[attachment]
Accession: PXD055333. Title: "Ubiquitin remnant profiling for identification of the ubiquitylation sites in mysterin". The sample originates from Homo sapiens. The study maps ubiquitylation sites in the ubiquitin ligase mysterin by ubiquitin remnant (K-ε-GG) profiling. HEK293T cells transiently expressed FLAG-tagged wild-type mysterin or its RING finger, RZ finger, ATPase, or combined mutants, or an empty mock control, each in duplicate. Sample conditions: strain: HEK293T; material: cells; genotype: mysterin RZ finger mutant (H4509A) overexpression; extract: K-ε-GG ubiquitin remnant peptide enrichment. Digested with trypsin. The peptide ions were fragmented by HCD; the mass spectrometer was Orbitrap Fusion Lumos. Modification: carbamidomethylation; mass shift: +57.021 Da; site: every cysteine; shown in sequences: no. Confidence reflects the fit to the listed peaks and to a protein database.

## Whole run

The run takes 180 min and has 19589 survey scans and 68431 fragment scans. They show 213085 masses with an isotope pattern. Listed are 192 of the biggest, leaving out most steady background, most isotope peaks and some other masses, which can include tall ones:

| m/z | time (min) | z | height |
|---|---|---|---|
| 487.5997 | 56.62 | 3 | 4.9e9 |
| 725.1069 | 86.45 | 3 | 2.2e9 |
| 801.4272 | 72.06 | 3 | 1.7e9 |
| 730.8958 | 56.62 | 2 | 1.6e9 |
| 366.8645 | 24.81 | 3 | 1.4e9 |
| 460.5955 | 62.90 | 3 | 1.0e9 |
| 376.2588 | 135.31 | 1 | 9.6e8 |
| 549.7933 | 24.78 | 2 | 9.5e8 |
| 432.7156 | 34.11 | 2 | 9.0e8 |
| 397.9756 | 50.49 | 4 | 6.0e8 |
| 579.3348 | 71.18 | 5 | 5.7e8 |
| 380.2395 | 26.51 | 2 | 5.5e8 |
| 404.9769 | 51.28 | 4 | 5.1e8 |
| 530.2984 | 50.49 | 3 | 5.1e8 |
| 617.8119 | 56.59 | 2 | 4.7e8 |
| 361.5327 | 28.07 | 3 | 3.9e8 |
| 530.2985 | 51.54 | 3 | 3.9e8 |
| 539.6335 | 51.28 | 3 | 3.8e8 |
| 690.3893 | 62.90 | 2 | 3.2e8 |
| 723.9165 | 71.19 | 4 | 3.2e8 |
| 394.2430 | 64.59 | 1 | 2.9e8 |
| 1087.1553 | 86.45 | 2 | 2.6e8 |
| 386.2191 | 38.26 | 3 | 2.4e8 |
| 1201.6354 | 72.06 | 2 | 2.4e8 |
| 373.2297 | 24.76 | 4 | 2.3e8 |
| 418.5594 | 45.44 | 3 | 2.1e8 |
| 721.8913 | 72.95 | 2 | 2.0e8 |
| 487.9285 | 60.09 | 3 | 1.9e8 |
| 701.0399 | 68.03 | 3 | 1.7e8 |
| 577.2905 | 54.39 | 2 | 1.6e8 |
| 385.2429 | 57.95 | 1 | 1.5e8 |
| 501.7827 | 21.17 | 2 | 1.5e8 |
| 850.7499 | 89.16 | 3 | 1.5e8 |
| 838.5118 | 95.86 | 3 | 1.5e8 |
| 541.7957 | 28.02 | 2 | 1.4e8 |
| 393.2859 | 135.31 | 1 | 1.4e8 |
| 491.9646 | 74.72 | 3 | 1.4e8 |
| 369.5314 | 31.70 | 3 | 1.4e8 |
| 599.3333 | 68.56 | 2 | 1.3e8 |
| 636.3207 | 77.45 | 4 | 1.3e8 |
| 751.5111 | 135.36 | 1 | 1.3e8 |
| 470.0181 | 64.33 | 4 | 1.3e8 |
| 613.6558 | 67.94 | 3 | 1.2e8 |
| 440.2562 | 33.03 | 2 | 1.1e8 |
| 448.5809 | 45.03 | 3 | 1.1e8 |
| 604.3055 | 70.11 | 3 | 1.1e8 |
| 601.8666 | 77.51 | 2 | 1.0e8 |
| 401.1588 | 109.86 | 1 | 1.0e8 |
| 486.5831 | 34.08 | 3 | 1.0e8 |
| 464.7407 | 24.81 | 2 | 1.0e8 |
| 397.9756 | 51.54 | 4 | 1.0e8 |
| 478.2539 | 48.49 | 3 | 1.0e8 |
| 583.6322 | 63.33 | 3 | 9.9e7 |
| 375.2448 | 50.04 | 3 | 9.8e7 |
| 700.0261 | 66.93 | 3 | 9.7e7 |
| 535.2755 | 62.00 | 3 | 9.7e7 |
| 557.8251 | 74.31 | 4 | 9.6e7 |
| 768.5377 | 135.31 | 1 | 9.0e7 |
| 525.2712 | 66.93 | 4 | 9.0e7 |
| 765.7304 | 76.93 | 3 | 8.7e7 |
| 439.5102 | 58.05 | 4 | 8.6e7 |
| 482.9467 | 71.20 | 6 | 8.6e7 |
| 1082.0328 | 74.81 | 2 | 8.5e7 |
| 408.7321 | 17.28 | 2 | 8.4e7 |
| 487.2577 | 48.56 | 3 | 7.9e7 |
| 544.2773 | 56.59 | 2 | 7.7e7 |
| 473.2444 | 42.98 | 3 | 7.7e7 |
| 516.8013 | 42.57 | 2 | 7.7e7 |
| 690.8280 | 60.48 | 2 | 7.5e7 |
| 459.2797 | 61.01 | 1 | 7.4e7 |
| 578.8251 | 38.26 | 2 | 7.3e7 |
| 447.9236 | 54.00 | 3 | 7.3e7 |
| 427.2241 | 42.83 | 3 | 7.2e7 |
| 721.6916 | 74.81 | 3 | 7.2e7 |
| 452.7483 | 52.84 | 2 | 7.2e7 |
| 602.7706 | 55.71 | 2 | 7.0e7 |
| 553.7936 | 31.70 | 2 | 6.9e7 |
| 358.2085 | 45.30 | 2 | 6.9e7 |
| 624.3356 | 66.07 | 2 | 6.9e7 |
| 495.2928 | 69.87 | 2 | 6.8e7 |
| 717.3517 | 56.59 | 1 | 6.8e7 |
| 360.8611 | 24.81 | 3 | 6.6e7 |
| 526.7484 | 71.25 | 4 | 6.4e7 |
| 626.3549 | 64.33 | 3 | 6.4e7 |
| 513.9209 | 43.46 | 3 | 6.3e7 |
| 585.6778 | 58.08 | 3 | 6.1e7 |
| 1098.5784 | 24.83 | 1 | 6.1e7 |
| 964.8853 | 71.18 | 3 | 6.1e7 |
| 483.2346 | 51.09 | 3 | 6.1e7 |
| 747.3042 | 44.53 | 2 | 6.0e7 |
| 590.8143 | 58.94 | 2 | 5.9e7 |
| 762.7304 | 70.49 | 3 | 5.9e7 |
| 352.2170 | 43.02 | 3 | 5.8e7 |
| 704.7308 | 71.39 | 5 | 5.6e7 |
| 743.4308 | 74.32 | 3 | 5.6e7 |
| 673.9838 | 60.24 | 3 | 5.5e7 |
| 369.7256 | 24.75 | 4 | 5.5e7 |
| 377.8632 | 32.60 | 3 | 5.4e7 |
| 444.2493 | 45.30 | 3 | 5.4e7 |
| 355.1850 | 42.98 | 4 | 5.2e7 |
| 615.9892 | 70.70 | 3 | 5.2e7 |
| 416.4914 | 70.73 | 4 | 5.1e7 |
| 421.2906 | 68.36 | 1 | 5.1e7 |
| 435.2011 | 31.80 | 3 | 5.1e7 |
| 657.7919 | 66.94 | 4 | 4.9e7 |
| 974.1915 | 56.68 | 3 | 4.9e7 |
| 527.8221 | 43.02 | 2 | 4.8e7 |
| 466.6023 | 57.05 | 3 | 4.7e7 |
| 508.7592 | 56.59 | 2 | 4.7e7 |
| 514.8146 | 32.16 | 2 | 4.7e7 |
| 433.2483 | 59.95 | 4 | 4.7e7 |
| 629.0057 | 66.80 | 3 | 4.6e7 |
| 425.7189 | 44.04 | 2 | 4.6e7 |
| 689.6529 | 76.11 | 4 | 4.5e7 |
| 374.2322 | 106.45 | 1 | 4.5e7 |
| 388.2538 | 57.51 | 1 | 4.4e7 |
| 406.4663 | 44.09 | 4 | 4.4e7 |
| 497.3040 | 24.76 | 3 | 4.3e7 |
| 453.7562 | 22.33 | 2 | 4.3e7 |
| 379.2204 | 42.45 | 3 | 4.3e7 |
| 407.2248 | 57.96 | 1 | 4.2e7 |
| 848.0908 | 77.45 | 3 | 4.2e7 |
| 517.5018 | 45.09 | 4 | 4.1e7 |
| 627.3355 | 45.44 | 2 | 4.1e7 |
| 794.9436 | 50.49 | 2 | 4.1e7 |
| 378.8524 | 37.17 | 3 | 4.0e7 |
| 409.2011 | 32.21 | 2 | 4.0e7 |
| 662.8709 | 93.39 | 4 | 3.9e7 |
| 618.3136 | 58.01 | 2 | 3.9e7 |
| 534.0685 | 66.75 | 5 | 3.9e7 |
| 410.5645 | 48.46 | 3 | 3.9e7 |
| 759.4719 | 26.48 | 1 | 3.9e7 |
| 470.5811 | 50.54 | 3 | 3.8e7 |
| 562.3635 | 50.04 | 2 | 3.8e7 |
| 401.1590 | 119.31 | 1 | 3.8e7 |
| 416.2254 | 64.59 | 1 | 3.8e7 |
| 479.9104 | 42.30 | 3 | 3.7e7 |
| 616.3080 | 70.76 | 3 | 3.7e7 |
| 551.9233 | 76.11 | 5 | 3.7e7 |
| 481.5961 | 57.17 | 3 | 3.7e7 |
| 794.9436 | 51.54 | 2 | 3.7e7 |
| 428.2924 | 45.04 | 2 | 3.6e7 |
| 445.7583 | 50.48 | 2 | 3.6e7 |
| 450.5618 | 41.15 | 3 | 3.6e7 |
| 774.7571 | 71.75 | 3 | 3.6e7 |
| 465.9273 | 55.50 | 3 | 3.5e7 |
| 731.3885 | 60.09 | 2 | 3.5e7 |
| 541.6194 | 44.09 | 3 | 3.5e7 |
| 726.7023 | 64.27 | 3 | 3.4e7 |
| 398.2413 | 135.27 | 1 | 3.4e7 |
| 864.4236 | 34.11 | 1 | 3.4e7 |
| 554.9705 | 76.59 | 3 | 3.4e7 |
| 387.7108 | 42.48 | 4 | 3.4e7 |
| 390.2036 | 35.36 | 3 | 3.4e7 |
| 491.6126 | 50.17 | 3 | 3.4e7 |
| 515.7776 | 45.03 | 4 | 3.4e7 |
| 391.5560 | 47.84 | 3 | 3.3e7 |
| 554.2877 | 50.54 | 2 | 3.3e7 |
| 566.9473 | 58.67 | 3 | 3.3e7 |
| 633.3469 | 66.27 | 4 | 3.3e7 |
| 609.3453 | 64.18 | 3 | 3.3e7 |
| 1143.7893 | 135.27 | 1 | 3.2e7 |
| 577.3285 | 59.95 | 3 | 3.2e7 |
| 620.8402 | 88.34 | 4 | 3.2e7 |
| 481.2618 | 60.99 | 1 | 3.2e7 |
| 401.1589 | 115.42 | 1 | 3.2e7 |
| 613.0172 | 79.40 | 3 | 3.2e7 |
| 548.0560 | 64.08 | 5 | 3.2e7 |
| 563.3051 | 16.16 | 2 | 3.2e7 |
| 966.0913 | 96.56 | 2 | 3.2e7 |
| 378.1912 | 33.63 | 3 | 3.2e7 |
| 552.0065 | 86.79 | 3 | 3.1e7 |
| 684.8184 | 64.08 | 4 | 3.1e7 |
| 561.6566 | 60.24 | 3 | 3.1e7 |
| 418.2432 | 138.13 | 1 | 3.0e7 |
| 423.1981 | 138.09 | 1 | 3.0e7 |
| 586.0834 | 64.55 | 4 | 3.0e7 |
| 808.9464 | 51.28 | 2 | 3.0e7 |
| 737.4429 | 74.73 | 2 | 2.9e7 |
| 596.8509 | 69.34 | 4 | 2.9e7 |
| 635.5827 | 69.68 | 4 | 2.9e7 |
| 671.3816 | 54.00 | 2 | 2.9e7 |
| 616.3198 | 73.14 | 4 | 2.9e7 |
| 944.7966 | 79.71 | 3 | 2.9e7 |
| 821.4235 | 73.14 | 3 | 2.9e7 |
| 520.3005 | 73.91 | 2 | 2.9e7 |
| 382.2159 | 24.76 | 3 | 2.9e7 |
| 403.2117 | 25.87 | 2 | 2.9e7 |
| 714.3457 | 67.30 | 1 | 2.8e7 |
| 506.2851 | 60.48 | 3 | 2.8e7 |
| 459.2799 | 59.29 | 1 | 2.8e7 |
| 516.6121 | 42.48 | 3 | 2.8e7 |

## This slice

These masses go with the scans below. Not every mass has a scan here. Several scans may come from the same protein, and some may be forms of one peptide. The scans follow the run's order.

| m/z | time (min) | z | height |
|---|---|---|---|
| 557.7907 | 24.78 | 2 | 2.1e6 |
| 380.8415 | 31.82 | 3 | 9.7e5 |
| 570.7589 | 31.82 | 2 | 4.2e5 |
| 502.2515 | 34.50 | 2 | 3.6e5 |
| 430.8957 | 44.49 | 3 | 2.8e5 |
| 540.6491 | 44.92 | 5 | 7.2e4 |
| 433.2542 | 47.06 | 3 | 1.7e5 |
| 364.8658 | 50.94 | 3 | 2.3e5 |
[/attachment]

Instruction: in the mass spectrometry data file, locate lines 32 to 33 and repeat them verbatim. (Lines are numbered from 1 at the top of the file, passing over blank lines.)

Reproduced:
| 721.8913 | 72.95 | 2 | 2.0e8 |
| 487.9285 | 60.09 | 3 | 1.9e8 |